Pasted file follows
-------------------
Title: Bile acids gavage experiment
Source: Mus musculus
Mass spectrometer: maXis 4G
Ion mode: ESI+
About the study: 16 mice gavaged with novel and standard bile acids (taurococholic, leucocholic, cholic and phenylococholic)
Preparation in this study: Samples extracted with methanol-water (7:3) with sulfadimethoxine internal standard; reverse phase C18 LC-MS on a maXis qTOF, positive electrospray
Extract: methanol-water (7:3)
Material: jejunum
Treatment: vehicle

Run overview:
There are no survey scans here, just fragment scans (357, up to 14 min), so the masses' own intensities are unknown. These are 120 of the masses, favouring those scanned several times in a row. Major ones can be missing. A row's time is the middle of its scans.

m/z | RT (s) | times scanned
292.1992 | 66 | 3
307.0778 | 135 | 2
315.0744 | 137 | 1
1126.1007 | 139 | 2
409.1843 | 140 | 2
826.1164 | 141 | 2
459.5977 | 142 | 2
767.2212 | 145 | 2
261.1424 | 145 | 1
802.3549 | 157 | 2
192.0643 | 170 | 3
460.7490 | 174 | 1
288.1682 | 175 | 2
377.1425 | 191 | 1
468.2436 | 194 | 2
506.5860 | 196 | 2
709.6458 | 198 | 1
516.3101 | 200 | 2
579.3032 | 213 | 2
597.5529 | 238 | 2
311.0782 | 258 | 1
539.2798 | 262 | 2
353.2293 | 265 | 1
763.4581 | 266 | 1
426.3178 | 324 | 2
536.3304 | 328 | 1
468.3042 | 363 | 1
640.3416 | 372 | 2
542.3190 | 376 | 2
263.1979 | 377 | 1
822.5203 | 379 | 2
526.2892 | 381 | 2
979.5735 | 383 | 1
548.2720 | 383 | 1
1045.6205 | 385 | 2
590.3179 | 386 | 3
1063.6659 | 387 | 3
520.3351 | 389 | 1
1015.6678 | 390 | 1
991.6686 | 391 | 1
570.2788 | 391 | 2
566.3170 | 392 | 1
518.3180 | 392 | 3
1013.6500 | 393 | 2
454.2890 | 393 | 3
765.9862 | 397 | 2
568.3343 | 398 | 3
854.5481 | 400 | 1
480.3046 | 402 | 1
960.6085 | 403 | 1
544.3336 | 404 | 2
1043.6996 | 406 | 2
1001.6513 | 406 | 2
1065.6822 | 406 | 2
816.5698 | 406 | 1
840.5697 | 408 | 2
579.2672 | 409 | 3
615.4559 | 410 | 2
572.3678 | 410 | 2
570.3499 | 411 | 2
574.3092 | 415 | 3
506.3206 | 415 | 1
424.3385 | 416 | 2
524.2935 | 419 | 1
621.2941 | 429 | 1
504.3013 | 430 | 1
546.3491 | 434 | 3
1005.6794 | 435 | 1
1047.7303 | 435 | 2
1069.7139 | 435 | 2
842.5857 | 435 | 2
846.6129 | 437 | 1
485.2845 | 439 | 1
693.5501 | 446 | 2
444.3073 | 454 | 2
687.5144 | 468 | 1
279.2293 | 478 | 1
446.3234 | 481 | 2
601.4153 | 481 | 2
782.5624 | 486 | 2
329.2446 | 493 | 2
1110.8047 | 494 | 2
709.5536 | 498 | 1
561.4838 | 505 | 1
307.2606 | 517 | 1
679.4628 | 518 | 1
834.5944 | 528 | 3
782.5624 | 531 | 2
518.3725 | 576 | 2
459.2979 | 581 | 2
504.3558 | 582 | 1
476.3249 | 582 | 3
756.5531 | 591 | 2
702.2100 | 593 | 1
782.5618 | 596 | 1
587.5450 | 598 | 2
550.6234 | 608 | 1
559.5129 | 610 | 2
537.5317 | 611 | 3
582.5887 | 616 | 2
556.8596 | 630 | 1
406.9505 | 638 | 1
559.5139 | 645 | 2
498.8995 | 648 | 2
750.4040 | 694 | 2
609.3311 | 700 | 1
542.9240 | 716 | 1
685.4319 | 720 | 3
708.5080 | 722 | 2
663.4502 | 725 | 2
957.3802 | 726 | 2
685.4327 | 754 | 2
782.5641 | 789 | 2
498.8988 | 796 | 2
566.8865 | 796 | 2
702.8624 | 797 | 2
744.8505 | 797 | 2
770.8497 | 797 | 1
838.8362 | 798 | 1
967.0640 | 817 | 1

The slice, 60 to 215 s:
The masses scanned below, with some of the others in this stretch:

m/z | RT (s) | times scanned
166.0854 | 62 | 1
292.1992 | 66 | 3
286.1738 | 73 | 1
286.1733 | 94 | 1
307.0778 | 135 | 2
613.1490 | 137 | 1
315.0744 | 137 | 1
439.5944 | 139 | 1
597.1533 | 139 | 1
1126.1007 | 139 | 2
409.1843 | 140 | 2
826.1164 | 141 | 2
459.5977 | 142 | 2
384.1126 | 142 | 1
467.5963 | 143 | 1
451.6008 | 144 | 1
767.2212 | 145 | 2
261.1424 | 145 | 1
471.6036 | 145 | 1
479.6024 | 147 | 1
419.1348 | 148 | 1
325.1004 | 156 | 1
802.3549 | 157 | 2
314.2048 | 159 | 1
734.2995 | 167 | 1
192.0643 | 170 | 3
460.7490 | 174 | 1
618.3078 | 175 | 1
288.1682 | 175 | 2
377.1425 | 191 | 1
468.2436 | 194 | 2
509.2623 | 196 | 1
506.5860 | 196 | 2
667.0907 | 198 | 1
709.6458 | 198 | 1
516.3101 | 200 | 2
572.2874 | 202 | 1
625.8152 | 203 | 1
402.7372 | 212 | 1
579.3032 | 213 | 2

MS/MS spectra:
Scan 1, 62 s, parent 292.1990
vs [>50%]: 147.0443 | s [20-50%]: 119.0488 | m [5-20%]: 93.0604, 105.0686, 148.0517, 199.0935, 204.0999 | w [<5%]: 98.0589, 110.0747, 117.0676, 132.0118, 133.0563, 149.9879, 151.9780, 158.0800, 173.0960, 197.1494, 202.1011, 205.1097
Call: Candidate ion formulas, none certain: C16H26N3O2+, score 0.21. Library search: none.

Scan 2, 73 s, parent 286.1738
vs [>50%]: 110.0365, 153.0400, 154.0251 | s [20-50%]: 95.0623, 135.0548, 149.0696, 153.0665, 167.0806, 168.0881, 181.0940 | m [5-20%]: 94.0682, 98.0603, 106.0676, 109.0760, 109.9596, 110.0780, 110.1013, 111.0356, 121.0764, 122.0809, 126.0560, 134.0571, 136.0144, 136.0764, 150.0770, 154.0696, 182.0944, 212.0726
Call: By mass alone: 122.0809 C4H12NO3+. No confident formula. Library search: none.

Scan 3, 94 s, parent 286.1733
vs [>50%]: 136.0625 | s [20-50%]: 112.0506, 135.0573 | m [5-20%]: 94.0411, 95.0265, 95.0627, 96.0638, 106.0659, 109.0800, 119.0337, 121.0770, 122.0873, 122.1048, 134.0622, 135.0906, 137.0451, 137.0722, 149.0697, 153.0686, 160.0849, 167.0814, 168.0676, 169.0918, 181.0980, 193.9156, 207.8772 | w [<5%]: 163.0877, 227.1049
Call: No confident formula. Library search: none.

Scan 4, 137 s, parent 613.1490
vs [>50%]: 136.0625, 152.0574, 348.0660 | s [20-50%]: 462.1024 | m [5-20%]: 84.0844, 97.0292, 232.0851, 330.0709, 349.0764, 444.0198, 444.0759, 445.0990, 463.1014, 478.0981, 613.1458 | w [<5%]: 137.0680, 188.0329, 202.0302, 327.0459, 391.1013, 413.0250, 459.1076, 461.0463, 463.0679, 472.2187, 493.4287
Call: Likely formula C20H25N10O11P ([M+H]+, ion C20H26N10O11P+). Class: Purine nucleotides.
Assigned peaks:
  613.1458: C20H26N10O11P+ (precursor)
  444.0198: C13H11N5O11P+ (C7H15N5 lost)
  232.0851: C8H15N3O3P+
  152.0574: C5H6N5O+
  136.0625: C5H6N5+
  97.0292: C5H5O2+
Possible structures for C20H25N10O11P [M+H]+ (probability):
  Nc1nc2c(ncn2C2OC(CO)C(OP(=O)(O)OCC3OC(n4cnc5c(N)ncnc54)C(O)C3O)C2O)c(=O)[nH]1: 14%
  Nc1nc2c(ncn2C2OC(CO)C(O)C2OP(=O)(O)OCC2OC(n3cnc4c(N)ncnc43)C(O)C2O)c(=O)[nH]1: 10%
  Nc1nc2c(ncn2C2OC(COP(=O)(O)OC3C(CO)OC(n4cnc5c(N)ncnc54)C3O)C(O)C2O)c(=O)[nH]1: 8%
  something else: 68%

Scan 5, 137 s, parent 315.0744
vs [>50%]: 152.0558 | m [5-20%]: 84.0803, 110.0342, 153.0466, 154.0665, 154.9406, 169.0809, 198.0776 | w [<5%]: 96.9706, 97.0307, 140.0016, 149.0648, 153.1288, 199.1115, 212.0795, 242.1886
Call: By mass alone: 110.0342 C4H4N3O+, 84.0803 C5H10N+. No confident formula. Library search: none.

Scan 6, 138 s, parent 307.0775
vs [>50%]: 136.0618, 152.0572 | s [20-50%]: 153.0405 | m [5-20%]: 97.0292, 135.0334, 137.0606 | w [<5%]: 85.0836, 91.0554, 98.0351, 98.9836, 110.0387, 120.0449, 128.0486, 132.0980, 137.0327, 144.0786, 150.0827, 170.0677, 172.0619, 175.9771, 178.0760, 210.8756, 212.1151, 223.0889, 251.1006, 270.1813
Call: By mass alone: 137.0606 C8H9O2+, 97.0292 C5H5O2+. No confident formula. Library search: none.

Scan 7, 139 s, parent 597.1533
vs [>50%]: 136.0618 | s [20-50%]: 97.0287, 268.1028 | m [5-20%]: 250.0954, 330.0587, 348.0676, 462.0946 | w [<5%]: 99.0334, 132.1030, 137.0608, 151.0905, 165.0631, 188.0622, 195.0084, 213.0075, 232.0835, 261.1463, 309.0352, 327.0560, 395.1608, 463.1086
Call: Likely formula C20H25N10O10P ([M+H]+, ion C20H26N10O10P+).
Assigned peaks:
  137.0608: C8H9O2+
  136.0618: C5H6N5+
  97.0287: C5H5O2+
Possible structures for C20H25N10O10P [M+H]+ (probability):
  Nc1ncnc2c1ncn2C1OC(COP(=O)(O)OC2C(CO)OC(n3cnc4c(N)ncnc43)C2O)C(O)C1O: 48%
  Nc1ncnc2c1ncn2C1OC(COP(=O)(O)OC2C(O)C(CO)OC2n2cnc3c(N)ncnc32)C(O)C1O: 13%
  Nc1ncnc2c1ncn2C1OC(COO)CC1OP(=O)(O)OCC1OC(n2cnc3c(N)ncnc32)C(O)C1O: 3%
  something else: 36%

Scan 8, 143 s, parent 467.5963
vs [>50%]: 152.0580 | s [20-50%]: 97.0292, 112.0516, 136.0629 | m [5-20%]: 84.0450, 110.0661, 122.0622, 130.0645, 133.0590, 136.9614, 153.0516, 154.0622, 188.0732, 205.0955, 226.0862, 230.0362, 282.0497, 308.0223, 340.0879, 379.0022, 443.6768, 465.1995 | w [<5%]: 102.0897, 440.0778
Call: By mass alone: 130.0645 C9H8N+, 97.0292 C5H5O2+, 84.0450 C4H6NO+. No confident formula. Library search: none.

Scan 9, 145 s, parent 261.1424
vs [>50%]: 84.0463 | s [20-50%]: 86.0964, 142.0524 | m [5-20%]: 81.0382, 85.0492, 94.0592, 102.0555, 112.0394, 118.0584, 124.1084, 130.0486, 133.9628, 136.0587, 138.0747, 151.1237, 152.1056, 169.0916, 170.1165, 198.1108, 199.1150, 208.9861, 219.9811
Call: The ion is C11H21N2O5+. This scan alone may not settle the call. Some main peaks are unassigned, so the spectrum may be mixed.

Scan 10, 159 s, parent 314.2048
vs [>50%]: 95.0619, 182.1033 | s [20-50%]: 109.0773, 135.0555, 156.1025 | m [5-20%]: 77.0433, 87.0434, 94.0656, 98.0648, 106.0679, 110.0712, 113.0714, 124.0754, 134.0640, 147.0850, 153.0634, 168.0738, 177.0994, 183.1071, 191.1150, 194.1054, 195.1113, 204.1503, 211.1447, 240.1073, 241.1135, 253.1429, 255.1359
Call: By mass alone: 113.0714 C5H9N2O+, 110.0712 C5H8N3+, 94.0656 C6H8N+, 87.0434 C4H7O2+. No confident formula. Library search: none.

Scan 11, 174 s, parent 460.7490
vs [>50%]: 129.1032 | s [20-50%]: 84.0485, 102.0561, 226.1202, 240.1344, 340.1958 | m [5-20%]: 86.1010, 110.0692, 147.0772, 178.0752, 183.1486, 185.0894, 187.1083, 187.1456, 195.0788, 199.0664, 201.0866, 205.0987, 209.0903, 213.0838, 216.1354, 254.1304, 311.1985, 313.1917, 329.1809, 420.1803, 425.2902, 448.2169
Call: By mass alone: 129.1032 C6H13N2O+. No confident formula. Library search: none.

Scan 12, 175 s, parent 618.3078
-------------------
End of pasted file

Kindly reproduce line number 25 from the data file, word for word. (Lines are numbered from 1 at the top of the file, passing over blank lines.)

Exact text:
288.1682 | 175 | 2